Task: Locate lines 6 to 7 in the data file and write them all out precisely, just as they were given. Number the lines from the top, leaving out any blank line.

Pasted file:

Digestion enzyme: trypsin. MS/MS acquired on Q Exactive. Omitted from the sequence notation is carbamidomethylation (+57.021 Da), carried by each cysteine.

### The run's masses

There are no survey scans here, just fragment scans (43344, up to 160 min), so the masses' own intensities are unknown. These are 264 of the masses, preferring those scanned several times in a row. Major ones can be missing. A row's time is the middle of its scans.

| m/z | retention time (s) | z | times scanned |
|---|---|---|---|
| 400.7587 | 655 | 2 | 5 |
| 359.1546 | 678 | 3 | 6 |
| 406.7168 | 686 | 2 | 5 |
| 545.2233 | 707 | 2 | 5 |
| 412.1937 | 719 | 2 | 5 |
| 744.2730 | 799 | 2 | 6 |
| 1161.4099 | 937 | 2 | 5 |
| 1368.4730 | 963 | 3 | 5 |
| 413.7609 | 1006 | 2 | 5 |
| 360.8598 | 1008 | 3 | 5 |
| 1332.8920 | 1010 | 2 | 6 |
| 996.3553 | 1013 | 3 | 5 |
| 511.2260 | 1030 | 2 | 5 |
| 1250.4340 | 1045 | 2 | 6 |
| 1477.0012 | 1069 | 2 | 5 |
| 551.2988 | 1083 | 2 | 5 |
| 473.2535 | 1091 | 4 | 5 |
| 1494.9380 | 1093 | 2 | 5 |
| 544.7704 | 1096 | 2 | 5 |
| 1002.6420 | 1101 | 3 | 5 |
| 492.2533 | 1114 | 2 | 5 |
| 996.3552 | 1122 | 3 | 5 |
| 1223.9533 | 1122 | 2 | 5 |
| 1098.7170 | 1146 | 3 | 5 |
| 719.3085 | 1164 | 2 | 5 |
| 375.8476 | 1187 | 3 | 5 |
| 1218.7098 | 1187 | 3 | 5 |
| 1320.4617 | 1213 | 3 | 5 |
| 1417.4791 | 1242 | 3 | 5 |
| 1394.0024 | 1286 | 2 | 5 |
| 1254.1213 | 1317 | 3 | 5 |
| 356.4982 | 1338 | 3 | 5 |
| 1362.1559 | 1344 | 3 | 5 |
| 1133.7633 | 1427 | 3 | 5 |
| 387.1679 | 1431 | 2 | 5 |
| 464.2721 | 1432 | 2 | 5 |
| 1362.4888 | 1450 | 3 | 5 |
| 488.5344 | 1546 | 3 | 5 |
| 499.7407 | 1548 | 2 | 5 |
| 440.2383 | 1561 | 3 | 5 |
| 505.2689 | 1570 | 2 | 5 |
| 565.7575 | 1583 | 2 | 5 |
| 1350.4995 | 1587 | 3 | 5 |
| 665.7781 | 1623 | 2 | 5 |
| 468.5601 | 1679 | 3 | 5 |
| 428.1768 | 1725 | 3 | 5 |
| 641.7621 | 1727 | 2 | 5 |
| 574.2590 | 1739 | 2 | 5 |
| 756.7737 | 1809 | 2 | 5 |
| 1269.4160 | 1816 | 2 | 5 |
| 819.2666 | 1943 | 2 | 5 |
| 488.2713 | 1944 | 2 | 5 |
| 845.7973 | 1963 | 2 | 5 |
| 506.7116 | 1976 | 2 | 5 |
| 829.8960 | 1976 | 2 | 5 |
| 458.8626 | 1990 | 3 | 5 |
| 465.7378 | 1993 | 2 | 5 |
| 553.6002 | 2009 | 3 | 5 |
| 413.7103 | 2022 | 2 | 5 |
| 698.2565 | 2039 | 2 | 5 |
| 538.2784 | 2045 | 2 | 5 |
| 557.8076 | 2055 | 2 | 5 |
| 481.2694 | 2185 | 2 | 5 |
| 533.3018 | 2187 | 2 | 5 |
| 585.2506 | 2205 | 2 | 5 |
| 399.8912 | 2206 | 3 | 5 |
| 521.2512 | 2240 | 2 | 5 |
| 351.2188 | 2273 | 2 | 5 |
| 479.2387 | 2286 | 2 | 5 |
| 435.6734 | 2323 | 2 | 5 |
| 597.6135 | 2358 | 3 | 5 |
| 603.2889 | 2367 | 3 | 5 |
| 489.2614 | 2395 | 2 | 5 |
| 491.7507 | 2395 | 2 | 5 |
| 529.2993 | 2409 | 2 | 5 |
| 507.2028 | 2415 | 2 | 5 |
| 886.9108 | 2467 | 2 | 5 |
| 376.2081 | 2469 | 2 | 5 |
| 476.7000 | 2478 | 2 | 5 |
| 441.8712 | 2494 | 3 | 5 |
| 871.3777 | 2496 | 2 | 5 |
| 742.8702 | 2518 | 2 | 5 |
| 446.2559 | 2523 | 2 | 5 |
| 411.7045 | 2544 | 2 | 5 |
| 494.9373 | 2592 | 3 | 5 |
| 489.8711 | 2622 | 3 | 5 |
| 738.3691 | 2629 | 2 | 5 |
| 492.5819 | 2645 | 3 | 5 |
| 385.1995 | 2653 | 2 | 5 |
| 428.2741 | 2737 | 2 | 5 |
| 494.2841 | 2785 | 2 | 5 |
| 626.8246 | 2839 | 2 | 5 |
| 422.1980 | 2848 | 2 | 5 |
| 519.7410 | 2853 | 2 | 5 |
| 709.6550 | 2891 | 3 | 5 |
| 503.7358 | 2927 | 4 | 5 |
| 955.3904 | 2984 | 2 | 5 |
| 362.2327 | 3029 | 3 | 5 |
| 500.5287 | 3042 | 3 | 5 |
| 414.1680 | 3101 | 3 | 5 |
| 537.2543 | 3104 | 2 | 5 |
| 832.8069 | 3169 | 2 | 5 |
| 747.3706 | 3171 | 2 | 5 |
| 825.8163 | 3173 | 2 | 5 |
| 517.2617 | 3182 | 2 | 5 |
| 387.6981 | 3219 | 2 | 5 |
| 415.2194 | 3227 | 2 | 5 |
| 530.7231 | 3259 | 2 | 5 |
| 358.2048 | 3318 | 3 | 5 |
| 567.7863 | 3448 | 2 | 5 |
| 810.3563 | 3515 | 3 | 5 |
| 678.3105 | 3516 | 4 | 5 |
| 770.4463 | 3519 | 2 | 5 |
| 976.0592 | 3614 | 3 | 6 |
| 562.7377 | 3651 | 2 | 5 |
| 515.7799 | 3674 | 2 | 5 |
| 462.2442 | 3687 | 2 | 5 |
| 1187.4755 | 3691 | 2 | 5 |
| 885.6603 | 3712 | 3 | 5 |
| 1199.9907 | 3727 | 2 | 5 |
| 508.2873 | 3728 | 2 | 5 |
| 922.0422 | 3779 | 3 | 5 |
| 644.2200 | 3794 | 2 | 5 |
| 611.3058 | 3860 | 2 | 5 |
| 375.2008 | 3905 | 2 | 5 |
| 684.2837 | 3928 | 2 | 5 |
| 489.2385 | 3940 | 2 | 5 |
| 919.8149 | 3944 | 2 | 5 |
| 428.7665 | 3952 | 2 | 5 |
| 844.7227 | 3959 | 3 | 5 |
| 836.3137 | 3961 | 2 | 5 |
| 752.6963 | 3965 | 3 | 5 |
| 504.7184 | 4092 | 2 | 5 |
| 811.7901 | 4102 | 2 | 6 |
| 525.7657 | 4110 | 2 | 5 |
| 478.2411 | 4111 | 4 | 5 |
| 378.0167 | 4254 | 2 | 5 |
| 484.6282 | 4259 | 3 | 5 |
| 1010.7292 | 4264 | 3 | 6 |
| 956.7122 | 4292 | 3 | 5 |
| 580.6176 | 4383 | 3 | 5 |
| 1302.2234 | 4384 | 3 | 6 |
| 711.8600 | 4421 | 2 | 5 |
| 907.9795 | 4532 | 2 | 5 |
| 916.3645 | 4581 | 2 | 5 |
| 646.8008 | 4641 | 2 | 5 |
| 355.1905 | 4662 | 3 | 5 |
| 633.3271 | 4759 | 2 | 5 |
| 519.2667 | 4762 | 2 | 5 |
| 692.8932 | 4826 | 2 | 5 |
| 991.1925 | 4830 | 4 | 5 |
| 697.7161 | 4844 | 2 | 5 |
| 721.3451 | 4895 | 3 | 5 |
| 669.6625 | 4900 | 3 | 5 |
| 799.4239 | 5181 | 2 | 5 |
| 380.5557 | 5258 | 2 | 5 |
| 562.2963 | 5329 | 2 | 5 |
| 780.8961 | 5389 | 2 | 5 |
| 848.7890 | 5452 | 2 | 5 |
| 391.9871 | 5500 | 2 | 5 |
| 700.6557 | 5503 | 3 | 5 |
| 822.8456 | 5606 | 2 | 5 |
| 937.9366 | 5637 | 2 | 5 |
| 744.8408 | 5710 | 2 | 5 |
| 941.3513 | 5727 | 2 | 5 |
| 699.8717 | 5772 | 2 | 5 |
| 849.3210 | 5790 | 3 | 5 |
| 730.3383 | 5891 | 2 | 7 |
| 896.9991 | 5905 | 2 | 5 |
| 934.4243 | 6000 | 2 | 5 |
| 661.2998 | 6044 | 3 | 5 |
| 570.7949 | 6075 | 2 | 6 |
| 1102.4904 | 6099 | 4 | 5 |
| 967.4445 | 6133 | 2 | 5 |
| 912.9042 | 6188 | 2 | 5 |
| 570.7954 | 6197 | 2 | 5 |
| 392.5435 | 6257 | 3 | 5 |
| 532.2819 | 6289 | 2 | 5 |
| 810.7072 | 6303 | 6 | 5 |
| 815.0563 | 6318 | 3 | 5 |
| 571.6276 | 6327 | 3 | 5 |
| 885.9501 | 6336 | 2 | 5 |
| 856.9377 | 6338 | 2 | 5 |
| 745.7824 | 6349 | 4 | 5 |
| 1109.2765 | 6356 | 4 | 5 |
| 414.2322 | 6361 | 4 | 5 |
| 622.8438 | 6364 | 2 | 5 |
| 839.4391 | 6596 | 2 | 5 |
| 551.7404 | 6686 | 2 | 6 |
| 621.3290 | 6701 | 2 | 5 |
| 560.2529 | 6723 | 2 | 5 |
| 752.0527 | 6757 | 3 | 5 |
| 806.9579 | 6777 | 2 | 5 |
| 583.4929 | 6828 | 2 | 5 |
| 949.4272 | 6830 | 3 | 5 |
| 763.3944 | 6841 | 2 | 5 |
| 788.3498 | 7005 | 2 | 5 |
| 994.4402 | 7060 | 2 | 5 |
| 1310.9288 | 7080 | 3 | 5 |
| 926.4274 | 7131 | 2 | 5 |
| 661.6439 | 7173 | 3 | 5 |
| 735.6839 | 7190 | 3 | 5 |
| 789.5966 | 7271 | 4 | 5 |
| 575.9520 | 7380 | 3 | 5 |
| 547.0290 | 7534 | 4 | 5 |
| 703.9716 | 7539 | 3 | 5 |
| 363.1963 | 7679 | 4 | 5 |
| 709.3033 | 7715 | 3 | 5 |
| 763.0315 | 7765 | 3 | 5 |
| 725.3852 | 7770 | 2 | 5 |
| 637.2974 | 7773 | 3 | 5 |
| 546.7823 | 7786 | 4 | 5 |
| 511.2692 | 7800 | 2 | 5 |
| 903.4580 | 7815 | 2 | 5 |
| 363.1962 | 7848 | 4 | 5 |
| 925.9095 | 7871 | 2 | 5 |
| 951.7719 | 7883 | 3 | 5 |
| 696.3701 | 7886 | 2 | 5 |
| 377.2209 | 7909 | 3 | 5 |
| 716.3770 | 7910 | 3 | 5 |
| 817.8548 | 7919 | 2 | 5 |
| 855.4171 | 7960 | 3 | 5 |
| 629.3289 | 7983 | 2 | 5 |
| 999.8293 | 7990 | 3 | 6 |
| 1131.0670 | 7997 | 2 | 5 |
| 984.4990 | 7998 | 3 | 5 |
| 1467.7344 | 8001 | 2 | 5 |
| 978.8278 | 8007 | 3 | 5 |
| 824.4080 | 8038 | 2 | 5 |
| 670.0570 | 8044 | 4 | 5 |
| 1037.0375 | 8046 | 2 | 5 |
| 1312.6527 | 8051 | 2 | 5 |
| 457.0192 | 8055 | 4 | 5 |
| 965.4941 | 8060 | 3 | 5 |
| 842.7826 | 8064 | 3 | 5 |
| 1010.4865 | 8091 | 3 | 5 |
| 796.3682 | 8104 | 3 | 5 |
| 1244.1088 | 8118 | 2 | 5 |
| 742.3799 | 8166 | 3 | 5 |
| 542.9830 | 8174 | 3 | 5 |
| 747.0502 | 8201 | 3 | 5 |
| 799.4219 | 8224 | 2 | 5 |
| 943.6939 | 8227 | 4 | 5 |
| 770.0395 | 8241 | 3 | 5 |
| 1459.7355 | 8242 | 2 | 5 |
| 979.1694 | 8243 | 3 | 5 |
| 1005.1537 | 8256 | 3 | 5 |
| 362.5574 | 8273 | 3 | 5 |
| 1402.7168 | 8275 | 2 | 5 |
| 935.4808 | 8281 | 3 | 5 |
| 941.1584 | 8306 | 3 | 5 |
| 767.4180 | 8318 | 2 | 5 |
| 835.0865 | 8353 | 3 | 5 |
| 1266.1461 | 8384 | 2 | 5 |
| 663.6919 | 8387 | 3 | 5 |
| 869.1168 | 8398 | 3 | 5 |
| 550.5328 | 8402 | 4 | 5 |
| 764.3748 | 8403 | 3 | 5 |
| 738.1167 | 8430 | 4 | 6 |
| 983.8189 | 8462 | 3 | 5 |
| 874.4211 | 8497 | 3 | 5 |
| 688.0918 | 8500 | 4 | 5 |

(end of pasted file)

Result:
| 400.7587 | 655 | 2 | 5 |
| 359.1546 | 678 | 3 | 6 |